Sport fanship meaning and structure across two national cultures : toward a sport consumption culture theory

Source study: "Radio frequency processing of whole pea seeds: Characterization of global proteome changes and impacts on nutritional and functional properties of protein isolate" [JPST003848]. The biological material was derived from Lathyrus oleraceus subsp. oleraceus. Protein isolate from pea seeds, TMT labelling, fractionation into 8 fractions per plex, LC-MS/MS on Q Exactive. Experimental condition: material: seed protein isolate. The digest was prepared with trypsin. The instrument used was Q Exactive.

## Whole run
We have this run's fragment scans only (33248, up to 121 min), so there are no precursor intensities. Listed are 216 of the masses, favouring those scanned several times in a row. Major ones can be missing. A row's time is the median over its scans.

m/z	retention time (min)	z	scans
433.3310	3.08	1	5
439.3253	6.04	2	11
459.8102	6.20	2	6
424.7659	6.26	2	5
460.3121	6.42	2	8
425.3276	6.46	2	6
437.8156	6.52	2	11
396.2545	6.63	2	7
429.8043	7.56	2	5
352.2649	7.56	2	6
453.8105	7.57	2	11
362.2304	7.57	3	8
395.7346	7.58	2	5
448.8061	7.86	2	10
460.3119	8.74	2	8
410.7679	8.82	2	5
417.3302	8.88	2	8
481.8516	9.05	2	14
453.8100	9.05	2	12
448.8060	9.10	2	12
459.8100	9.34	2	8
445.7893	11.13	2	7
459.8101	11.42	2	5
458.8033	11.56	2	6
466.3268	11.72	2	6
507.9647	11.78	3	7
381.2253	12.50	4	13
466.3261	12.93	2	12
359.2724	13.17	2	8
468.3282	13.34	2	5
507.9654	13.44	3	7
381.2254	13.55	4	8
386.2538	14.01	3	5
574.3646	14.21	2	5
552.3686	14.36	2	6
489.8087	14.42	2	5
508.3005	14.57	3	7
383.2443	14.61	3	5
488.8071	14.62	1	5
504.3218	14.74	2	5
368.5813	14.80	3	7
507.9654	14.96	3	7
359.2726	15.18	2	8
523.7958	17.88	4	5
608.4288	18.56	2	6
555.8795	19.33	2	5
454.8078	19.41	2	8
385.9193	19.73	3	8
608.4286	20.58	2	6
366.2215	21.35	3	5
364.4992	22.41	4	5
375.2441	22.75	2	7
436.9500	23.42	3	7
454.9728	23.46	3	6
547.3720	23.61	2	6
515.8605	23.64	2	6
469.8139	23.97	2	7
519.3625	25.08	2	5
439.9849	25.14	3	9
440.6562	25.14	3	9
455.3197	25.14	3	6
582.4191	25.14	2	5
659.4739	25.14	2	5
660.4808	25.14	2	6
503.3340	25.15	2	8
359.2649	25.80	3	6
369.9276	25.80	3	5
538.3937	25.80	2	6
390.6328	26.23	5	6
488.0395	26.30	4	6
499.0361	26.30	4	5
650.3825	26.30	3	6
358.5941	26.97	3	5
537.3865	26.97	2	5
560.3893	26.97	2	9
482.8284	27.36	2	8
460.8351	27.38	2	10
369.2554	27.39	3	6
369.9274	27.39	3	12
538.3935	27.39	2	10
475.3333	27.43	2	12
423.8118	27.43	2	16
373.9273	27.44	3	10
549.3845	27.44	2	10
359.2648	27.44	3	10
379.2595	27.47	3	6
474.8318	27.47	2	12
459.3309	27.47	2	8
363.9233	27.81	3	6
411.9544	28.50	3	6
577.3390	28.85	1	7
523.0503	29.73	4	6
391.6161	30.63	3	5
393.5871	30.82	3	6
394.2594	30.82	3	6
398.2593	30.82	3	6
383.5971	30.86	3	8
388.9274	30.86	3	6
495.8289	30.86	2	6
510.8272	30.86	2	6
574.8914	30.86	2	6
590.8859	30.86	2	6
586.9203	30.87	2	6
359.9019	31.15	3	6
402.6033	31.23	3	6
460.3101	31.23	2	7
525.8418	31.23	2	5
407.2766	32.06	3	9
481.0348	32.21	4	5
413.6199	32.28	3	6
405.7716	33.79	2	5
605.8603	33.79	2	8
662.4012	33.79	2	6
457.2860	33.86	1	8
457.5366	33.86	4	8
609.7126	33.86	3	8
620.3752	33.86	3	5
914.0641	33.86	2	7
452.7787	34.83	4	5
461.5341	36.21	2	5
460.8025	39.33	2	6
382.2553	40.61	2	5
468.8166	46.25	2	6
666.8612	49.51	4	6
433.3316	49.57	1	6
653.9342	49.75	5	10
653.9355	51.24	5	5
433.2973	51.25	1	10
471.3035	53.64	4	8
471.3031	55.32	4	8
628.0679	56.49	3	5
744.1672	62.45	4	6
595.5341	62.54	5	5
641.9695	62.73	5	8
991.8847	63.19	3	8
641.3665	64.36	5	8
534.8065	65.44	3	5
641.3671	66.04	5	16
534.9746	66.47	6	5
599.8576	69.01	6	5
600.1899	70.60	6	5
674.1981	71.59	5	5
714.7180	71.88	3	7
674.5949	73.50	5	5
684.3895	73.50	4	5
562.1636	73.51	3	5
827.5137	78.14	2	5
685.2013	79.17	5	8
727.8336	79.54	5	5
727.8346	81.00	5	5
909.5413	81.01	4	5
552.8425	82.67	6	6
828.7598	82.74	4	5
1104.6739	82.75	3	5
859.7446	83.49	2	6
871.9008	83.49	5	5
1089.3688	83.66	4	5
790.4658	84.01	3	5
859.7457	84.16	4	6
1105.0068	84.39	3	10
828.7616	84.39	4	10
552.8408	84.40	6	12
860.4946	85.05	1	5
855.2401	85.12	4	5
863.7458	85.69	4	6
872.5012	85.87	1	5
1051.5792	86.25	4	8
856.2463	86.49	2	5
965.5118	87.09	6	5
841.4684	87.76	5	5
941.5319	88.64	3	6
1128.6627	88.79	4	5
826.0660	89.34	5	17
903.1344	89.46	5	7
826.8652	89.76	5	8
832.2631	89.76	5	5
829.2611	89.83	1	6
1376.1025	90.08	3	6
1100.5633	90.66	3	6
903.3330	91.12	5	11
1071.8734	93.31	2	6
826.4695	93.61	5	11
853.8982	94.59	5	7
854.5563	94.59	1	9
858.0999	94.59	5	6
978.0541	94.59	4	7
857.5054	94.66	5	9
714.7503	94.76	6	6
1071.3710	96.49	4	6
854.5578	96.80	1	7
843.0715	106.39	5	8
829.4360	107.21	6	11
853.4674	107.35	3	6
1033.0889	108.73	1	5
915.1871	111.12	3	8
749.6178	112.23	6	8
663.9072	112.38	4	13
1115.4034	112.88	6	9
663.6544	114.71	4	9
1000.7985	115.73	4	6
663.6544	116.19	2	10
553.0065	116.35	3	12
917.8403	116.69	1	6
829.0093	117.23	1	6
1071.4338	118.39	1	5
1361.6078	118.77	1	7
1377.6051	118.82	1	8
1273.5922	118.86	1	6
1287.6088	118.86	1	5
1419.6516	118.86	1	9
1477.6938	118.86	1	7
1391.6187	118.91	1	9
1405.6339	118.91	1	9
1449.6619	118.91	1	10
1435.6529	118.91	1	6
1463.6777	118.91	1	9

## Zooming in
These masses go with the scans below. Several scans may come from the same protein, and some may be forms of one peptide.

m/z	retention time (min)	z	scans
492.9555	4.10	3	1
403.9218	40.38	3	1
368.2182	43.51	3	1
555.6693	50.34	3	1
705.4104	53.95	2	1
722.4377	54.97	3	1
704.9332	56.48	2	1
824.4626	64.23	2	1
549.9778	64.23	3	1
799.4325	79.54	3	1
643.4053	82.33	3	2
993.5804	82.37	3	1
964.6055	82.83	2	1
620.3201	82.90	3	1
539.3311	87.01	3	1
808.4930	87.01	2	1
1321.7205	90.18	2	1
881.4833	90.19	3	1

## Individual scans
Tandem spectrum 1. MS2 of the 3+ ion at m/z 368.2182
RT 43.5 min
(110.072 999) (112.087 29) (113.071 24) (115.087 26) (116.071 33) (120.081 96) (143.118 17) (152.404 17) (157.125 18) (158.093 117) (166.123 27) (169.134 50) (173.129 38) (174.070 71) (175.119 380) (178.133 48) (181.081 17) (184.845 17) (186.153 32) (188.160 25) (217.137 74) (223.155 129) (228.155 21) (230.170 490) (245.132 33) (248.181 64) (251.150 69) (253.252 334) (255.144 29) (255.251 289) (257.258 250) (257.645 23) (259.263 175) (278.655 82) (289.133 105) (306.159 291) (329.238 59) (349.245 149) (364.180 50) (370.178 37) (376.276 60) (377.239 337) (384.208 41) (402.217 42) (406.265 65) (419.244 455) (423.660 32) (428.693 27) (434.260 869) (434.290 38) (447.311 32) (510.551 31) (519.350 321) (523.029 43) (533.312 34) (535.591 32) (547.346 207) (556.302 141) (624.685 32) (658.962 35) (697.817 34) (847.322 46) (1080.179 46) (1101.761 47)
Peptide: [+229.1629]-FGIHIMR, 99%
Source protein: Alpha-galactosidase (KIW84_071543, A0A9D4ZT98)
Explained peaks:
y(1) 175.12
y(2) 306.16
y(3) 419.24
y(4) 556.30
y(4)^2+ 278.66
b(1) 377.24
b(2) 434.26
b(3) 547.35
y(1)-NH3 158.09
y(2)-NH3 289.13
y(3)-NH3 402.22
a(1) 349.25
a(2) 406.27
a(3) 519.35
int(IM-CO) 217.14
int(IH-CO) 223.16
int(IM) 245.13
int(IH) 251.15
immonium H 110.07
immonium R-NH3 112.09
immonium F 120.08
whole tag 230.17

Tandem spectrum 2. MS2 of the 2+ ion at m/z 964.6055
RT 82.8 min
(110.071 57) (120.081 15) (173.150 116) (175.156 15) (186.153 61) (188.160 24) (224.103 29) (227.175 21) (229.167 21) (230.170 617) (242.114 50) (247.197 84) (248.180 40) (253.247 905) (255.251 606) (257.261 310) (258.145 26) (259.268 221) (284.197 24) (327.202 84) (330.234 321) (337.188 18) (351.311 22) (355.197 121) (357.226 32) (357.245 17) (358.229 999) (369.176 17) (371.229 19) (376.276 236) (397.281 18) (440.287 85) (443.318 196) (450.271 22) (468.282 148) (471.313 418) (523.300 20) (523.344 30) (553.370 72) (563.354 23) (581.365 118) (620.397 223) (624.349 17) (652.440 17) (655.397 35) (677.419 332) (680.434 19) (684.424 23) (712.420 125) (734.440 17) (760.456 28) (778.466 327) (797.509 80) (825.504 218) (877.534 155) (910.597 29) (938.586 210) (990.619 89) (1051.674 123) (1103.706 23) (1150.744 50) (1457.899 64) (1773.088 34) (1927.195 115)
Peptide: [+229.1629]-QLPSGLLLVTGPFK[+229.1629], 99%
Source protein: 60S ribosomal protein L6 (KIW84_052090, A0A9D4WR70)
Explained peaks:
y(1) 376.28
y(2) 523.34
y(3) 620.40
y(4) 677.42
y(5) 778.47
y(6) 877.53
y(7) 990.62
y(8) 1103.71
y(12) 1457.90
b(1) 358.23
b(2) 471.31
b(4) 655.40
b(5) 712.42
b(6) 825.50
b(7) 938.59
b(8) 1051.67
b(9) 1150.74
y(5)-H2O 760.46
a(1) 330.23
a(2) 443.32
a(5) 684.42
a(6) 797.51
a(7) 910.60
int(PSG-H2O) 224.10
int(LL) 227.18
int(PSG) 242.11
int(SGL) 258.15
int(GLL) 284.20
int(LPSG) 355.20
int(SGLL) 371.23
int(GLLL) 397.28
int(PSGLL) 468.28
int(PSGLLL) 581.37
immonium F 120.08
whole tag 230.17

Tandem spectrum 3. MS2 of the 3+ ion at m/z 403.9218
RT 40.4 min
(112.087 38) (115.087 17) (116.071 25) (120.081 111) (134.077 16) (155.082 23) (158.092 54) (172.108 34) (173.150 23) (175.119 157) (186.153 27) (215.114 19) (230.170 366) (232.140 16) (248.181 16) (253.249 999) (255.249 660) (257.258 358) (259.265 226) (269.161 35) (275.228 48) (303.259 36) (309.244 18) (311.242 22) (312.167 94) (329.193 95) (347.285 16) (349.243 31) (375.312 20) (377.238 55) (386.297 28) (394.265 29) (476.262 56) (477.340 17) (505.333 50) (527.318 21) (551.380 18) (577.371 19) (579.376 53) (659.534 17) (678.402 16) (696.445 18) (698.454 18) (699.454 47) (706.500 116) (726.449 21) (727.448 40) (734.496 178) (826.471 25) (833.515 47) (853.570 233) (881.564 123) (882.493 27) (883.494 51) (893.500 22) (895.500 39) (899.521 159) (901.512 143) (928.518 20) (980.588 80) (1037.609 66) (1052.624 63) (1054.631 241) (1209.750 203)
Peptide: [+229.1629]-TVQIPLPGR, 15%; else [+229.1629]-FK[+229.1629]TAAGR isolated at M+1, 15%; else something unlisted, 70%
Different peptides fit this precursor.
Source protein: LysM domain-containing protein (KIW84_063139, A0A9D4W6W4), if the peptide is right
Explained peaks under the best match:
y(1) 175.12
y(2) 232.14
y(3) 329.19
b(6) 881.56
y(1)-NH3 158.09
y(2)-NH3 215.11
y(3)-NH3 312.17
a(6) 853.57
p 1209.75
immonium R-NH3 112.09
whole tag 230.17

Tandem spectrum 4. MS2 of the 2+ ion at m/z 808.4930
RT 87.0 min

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Meanings when consuming sport are socially constructed, culturally patterned, and cognitively organized. In order to identify common elements and explore national differences in the meanings of sport consumption, this study used the Zaltman Metaphor Elicitation Technique (ZMET) to interview fans of professional basketball in the United States and China. Sixteen fans of professional basketball from each country were interviewed. Six categories of themes emerged from the interview data. They were: fanship socialization, fanship in life, the NBA/CBA interpretation, sport definition, identity orientation, and experience orientation. A model of fanship meaning and structure was then developed to represent fanship across the two national cultures. The model reveals that sport fanship can be conceptualized as mental maps with largely universal and interconnected cognitive constructs substantiated with meanings woven into fabrics using threads derived from the fans’ social and cultural contexts. Because of this social and cultural embeddedness, there is substantial cross-cultural variation in the ways that sport is interpreted. In particular, the two national groups have developed different definitions of what it means to be a fan. Americans focus on the team’s symbolic representation of their home city whereas Chinese see their connection with basketball-as-a-sport to be central to their fanship. This is a result of variation in the ways that fans were socialized into sport, the social significance of sport, and the fact that most Chinese fans follow NBA teams. The differences in fanship definition consequently exert cascading effects on the ways fans identify with basketball and experience the game. Findings of this study piece together different research streams to render a holistic conceptualization of fanship across the social, cultural, and psychological spheres. Based on the findings, a research program for a Sport Consumption Culture Theory (SCCT) was conceptualized. It is proposed that an emphasis on symbolism enabled by sport for identity construction and the characteristics of sport as consumption objectives form the core of a SCCT research program, and distinguish it from the general consumer research.